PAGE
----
Roles of MicroRNAs in the life cycles of mammalian viruses

Eva Gottwein*

*Corresponding author for this work

Research output: Chapter in Book/Report/Conference proceedingChapter

24 Scopus citations

Abstract

MicroRNAs (miRNAs) are a class of small noncoding RNAs expressed by plants, animals, and some viruses. miRNAs generally function as part of miRNA-induced silencing complexes to modestly repress mRNAs with imperfect sequence complementarity. Over the last years, many different roles of miRNA mediated regulation in the life cycles of mammalian viruses have been uncovered. In this chapter, I will mainly explore four different examples of how cellular miRNAs interact with viruses: the role of miR-155 in viral oncogenesis, viral strategies to eliminate cellular miR-27, the contribution of miR-122 to the replication of hepatitis C virus, and miRNAs as an experimental tool to control virus replication and vector transgene expression. In the final part of this chapter, I will give a brief overview of virally encoded microRNAs.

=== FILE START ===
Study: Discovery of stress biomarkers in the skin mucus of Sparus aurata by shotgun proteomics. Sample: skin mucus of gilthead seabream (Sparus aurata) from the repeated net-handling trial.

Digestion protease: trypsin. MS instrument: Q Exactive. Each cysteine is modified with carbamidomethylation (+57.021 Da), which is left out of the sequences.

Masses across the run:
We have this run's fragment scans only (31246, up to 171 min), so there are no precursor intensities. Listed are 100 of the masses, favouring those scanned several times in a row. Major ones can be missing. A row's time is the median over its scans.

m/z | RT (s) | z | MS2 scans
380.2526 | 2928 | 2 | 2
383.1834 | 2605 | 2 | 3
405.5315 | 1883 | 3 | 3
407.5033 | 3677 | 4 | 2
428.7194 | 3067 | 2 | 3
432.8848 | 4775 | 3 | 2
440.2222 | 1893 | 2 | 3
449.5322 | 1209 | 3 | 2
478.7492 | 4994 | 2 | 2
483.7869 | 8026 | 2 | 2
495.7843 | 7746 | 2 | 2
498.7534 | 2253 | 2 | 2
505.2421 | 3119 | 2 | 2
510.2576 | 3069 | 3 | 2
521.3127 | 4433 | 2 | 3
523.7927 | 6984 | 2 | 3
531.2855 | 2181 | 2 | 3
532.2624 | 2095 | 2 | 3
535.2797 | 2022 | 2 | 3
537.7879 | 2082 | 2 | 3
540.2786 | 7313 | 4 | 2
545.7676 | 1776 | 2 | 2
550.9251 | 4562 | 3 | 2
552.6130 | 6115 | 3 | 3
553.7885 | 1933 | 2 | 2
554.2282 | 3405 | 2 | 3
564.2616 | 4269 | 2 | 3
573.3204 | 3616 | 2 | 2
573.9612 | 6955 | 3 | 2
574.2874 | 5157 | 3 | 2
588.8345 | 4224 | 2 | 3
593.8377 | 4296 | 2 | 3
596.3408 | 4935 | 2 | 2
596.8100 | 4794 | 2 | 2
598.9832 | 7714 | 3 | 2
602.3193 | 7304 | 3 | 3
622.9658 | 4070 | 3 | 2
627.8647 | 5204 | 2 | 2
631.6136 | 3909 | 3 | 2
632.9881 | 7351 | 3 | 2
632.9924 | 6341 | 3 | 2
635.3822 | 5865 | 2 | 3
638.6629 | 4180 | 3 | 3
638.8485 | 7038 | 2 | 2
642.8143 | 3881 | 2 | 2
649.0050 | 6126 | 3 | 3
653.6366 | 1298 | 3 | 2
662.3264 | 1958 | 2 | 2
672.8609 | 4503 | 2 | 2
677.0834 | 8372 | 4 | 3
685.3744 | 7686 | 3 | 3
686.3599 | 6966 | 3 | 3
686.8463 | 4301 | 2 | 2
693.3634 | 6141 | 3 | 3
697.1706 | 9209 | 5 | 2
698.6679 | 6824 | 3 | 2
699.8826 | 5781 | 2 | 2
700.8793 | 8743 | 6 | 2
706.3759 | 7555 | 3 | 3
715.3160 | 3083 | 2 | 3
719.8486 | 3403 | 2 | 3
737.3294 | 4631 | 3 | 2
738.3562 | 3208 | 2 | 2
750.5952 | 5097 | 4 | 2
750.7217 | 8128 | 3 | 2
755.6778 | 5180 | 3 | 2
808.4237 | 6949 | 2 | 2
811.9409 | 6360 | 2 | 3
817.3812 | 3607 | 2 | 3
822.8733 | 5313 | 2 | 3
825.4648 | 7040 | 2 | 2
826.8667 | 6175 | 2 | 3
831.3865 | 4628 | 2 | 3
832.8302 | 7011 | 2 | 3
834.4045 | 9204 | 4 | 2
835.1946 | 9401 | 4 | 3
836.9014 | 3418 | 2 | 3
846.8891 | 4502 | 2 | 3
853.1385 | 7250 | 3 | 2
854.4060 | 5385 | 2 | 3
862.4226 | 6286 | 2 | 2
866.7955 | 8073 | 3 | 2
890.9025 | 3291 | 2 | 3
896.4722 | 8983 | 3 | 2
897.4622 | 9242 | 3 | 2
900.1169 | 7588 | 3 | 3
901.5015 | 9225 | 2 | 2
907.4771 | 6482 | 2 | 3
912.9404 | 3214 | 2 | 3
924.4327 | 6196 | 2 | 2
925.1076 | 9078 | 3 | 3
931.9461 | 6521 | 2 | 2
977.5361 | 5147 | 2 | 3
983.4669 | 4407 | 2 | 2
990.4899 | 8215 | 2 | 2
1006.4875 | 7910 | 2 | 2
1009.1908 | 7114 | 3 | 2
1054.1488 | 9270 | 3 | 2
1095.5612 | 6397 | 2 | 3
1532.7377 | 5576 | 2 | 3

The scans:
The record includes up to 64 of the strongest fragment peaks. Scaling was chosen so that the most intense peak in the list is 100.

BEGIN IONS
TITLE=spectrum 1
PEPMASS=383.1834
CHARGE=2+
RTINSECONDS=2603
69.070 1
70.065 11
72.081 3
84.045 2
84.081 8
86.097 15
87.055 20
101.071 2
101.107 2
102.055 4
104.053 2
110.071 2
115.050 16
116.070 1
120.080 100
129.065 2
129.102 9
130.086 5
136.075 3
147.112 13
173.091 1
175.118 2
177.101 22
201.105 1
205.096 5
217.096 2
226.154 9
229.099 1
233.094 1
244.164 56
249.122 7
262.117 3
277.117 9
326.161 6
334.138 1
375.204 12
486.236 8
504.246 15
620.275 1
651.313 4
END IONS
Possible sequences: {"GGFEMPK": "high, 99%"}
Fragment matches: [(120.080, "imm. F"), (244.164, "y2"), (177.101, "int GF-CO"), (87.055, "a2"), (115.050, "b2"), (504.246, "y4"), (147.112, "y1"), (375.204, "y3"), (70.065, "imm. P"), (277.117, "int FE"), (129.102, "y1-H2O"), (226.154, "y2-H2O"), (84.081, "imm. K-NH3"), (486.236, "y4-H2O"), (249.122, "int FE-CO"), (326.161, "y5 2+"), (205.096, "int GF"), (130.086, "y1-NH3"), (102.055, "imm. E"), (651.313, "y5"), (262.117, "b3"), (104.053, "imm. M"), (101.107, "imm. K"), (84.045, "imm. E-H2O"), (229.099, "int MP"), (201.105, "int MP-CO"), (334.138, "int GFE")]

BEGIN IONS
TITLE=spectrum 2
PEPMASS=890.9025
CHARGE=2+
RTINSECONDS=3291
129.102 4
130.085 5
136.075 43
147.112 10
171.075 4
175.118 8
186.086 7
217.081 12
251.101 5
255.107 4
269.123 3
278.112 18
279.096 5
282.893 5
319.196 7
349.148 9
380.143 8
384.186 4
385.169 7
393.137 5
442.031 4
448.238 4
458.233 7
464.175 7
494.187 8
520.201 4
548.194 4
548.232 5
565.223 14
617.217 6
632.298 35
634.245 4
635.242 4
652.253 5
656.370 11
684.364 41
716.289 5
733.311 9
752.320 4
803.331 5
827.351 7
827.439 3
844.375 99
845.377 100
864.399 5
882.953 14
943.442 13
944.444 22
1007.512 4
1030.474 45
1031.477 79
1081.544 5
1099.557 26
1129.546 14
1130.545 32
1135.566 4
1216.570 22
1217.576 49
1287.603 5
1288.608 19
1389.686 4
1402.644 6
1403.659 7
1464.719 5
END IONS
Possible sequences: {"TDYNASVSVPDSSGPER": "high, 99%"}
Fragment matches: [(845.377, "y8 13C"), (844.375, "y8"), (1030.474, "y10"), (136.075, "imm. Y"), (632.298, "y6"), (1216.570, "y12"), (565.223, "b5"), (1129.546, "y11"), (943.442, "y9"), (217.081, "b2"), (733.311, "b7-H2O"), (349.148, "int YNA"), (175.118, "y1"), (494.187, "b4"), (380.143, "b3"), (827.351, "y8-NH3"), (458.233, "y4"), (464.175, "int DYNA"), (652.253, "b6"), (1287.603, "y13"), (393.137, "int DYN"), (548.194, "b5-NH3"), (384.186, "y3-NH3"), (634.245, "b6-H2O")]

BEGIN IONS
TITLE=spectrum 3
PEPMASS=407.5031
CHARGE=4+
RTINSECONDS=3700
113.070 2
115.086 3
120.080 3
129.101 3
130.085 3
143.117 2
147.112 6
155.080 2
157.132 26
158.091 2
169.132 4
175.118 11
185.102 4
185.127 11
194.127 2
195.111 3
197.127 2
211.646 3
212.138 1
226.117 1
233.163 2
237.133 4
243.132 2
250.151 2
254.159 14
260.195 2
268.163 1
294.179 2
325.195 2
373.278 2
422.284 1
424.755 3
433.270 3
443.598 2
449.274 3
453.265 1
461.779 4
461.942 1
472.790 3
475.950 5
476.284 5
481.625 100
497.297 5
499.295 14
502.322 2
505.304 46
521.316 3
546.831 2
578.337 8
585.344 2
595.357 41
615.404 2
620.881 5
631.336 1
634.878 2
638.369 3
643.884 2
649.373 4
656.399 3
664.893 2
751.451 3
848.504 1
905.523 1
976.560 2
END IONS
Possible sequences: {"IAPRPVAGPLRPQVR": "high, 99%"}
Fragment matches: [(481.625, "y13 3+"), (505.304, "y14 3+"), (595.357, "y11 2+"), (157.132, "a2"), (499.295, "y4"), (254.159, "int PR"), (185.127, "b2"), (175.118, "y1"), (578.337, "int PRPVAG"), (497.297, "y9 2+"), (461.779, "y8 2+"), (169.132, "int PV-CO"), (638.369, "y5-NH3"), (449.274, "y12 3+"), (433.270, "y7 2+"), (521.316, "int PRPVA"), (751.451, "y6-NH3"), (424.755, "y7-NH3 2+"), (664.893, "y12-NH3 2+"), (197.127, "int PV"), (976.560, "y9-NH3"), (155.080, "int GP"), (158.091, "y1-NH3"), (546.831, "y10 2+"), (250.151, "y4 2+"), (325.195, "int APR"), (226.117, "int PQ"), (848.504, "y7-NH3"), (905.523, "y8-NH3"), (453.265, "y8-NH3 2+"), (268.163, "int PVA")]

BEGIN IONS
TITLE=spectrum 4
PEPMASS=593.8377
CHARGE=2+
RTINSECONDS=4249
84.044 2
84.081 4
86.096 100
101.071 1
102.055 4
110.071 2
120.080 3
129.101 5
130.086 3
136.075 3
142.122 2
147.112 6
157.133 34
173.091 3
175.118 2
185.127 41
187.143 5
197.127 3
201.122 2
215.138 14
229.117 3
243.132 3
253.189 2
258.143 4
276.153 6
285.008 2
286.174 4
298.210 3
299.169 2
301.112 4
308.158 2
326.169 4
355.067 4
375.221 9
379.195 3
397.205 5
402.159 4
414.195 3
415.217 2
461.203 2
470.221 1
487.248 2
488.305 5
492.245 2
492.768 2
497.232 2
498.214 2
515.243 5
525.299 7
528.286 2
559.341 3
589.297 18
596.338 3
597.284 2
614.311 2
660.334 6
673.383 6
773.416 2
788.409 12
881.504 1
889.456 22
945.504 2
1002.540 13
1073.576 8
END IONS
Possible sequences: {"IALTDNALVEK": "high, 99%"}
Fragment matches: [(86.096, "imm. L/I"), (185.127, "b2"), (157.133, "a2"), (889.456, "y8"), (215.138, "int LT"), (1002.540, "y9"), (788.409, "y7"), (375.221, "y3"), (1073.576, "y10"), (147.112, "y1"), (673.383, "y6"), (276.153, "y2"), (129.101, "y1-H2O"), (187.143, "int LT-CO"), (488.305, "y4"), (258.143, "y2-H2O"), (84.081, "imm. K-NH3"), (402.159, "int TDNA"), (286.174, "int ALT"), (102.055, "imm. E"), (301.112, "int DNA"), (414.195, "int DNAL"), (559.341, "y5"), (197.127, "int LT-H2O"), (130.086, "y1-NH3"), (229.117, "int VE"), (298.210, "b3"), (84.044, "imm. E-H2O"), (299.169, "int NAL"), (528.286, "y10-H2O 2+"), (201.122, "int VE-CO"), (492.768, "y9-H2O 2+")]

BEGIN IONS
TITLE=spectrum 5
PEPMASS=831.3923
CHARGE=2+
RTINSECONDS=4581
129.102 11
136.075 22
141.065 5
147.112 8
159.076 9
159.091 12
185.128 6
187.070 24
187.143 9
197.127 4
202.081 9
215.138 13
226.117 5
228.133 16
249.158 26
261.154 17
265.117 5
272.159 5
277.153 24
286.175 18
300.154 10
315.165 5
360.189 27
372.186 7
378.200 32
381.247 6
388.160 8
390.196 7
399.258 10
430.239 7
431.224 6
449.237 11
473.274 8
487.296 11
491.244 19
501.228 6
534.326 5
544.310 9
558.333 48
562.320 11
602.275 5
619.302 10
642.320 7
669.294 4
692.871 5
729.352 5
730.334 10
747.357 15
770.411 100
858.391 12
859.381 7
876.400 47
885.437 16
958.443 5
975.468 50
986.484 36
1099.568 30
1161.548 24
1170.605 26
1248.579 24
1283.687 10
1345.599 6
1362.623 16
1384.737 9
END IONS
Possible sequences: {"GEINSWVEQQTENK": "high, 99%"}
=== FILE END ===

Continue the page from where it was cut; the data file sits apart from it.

Original languageEnglish (US)
Title of host publicationIntrinsic Immunity
EditorsBryan Cullen
Pages201-227
Number of pages27
DOIs
StatePublished - Sep 3 2013

Publication series

NameCurrent Topics in Microbiology and Immunology
Volume371
ISSN (Print)0070-217X

ASJC Scopus subject areas

  • Immunology and Allergy
  • Microbiology
  • Immunology
  • Microbiology (medical)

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